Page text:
As young people continue their journeys through life with a negative net worth, more members of the “mass affluent” American youth are openly admitting that their financial stability in retirement will depend on inheriting money from their parents, another family member or a friend, according to Bloomberg.
A recent survey of the “mass affluent” – that is, people age 18 to 40 with investable assets worth between $50,000 and $250,000, or with investable assets between $20,000 and $50,000 and an annual income of at least $50,000 – found that 65% of Americans aged 18-22 expect to depend on inherited money to get through retirement. But not everybody expects to inherit that money from their parents. Roughly 17% of these “Gen Z” respondents said they expect to inherit money from a friend. By comparison, that number is 4% for all age groups. Another 17% of Gen Zers said they expect to inherit money from their grandparents, compared with 6% overall, while 14% said they expect extended family to shell out some cash, compared with 5% overall.
Indeed, in North America alone, an estimated $30 trillion will be transferred to the younger generation via inheritances over the next 30 years. Though for some members of Gen Z, it could be a while before they see any of that money, because, as a survey from UBS recently showed, roughly 53% of people with more than $1 million in investable assets expect to live to 100, or beyond.
Those beneficiaries may have to wait a long time, though: A recent survey from UBS Financial Services showed that 53 percent of people with more than $1 million in investable assets expected to live to 100. One financial expert said the notion that young people expect to inherit money from friends is unique to their generation.
Levine attributes the relatively large number of Gen Zers who expect to inherit money from friends as unique to the demographic. They’ve grown up in a sharing economy – think Airbnb, Uber and crowdfunding – so “why wouldn’t you have some sort of shared way with friends to finance your future?” he said.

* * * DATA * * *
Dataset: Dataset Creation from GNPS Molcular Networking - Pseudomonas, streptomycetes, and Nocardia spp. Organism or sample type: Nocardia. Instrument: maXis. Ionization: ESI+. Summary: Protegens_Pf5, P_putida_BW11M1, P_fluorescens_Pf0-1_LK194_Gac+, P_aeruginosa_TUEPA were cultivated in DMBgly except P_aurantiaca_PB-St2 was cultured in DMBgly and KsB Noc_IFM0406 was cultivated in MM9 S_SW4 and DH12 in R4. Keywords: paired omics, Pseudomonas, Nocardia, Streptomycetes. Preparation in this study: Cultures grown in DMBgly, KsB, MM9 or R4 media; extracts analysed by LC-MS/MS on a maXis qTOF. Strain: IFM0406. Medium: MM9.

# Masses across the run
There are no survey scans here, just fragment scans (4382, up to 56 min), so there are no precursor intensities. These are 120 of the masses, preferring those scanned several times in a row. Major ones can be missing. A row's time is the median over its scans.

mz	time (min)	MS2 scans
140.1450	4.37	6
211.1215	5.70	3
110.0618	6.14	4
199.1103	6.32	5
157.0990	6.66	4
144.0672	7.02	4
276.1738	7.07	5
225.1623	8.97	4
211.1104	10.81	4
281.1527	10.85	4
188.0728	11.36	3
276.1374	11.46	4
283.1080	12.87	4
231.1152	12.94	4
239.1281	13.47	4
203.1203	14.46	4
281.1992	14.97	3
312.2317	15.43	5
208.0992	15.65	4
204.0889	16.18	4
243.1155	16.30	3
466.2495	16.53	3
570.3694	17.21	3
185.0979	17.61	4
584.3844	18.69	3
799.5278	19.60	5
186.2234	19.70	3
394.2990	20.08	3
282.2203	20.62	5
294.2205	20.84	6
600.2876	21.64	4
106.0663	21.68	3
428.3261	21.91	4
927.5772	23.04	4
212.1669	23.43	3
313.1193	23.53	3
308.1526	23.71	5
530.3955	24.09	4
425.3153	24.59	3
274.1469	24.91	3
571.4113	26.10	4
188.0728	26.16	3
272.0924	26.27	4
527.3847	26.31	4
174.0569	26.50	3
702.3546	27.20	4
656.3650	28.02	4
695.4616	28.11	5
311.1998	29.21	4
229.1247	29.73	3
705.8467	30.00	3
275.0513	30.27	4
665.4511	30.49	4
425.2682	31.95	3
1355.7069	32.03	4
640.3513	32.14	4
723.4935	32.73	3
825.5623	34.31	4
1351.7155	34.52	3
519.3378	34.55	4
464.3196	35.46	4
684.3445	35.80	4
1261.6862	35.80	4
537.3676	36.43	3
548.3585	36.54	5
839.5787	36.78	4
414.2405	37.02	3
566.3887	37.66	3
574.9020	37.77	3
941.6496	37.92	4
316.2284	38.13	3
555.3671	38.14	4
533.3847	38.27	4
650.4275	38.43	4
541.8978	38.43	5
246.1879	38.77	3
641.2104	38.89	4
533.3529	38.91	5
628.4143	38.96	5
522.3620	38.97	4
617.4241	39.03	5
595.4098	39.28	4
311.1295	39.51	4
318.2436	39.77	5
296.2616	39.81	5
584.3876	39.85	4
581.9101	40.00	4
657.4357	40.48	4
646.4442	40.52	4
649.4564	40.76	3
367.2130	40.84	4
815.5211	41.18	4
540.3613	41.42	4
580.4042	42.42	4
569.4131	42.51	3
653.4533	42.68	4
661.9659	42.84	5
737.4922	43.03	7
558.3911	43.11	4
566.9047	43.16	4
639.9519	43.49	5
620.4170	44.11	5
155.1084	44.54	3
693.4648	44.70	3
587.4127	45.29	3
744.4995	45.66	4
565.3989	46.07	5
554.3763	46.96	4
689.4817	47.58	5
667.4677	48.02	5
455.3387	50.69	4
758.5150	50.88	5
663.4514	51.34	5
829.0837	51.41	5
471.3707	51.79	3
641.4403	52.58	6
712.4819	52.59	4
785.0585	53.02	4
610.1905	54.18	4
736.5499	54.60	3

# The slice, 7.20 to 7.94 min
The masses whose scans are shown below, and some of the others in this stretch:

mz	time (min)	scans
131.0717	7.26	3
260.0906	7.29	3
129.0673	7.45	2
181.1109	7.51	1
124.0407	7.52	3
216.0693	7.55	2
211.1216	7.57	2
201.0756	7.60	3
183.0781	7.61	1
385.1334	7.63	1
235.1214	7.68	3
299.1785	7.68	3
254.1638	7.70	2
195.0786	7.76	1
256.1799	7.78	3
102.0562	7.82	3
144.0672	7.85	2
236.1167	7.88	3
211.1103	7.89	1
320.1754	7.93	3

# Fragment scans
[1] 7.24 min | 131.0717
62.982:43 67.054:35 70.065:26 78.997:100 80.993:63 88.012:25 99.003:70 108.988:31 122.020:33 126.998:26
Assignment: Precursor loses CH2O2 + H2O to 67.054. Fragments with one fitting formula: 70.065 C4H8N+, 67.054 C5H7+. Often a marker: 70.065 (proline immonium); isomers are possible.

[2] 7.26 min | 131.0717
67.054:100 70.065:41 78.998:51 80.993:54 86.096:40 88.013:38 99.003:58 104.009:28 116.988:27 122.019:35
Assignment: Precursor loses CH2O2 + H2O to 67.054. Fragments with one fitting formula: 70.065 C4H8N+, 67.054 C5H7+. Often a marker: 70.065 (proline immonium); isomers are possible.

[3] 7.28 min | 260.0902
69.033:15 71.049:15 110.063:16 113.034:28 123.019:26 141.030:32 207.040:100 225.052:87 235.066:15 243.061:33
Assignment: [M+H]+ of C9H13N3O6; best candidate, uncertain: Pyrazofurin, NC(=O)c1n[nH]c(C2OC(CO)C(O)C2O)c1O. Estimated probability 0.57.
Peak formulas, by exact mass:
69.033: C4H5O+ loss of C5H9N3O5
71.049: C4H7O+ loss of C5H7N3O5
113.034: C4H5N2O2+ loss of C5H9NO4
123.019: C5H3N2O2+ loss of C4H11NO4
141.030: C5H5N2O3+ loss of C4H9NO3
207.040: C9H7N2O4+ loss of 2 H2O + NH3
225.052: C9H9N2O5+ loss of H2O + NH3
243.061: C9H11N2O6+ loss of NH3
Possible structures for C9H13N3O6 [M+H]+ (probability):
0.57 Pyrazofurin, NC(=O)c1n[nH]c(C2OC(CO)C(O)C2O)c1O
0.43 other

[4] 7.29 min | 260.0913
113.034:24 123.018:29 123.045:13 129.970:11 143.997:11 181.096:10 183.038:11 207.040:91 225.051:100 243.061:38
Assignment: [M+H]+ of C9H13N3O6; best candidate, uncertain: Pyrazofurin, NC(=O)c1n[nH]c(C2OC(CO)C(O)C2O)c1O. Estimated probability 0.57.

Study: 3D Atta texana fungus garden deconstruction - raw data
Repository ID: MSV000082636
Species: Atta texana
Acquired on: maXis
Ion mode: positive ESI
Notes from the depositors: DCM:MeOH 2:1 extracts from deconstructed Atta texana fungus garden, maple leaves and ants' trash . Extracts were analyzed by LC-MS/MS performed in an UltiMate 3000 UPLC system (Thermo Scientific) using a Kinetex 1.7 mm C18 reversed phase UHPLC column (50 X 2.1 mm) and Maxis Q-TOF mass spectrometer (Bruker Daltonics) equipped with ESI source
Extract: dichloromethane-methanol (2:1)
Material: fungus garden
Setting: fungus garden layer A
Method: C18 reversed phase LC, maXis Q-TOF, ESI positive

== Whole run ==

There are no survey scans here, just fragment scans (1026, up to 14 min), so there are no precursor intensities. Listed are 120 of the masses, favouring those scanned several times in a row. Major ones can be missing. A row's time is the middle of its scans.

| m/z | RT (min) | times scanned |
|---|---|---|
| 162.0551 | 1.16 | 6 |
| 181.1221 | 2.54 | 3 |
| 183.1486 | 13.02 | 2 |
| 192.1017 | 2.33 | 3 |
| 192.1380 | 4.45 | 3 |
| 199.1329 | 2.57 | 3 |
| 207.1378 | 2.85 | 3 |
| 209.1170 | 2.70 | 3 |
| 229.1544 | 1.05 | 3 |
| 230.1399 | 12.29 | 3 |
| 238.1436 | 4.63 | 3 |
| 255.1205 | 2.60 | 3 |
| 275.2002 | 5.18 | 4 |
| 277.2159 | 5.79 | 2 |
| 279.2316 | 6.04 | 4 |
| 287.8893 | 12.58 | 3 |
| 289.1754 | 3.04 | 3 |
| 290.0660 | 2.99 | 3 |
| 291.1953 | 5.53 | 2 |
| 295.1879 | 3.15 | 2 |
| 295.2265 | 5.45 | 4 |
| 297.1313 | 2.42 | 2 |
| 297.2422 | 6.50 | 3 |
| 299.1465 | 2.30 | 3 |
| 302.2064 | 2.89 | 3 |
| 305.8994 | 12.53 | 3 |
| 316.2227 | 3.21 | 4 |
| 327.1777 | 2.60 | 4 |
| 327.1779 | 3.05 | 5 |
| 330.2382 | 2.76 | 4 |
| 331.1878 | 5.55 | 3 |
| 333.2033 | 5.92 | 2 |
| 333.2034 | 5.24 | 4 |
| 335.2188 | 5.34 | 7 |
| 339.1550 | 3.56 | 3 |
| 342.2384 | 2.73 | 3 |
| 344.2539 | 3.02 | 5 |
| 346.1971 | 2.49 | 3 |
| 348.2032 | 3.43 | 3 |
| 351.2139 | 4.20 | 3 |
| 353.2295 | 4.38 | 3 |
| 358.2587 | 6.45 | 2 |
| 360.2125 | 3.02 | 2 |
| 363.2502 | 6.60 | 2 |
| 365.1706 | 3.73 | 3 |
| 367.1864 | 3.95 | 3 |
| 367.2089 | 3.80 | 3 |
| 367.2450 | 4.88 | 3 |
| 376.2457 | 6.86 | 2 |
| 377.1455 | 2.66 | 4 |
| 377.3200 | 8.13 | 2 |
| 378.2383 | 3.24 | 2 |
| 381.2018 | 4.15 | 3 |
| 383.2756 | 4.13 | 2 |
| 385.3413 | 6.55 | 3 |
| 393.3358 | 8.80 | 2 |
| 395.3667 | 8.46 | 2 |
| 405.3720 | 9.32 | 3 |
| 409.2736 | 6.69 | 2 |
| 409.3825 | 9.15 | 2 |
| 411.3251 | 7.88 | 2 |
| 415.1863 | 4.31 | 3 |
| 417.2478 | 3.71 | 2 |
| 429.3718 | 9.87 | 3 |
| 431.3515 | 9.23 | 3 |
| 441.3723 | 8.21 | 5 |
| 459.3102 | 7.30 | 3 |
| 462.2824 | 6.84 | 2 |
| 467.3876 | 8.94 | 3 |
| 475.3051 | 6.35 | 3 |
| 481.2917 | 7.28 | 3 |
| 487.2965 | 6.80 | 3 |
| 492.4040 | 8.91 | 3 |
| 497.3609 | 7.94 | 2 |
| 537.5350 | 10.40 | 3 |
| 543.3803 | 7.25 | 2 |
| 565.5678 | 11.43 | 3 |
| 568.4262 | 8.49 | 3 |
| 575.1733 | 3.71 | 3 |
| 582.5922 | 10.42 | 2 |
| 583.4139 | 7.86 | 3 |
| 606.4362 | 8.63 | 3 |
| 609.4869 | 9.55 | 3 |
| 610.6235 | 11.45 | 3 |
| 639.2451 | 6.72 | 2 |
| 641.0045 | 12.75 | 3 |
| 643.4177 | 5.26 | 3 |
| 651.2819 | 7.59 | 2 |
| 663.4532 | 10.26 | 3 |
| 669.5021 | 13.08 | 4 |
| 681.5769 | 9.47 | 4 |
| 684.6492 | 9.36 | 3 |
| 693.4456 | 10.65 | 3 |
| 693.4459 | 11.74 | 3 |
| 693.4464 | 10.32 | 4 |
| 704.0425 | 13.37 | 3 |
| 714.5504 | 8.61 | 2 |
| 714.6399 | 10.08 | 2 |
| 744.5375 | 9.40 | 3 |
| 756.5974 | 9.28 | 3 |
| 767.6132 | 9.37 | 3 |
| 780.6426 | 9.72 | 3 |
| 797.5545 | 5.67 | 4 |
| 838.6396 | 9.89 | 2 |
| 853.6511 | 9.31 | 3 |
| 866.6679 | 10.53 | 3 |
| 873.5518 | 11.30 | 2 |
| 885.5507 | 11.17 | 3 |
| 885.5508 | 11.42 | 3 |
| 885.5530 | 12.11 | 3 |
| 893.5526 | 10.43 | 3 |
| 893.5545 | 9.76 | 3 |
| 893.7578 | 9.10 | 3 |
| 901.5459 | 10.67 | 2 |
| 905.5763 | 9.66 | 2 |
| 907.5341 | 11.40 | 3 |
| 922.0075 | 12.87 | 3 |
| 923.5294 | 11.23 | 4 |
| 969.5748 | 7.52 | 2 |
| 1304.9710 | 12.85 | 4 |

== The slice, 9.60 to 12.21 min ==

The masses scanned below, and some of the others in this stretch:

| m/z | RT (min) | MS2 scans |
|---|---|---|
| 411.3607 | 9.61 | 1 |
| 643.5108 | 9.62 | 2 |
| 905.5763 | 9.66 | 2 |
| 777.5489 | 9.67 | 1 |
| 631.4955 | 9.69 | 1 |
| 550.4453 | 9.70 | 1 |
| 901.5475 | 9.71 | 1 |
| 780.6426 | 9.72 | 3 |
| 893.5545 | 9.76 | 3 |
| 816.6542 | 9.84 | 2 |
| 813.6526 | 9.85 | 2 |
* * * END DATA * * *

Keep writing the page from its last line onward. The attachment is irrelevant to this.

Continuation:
The reliance on a hoped-for inheritance points to worries bedeviling Americans who aren’t even struggling to get by. Decades of spending down savings during retirement loom, and safety nets such as Social Security and Medicare don’t feel so safe anymore, particularly to the youngest Americans.
When it comes to young people across the developed world, Americans aren’t the only ones looking forward to an inheritance to help them make it through retirement. Globally, inheritance expectations are highest in India – with 19% of the population expecting to receiving something – and lowest in Japan, with just 7% expecting to receive something.
The average across 15 countries in the recent Aegon Retirement Readiness Survey 2018 was 11%. It’s unsurprising that a growing number of young American workers say they will need to depend on inheritances for financial stability in retirement, as wage growth has been stagnant and AI and automation are expected to displace more human workers. But as we pointed out back in 2013, rich kids shouldn’t count their eggs before they hatch. Because as families see the value of their estates rise, they give more money to charity, and less to their kids.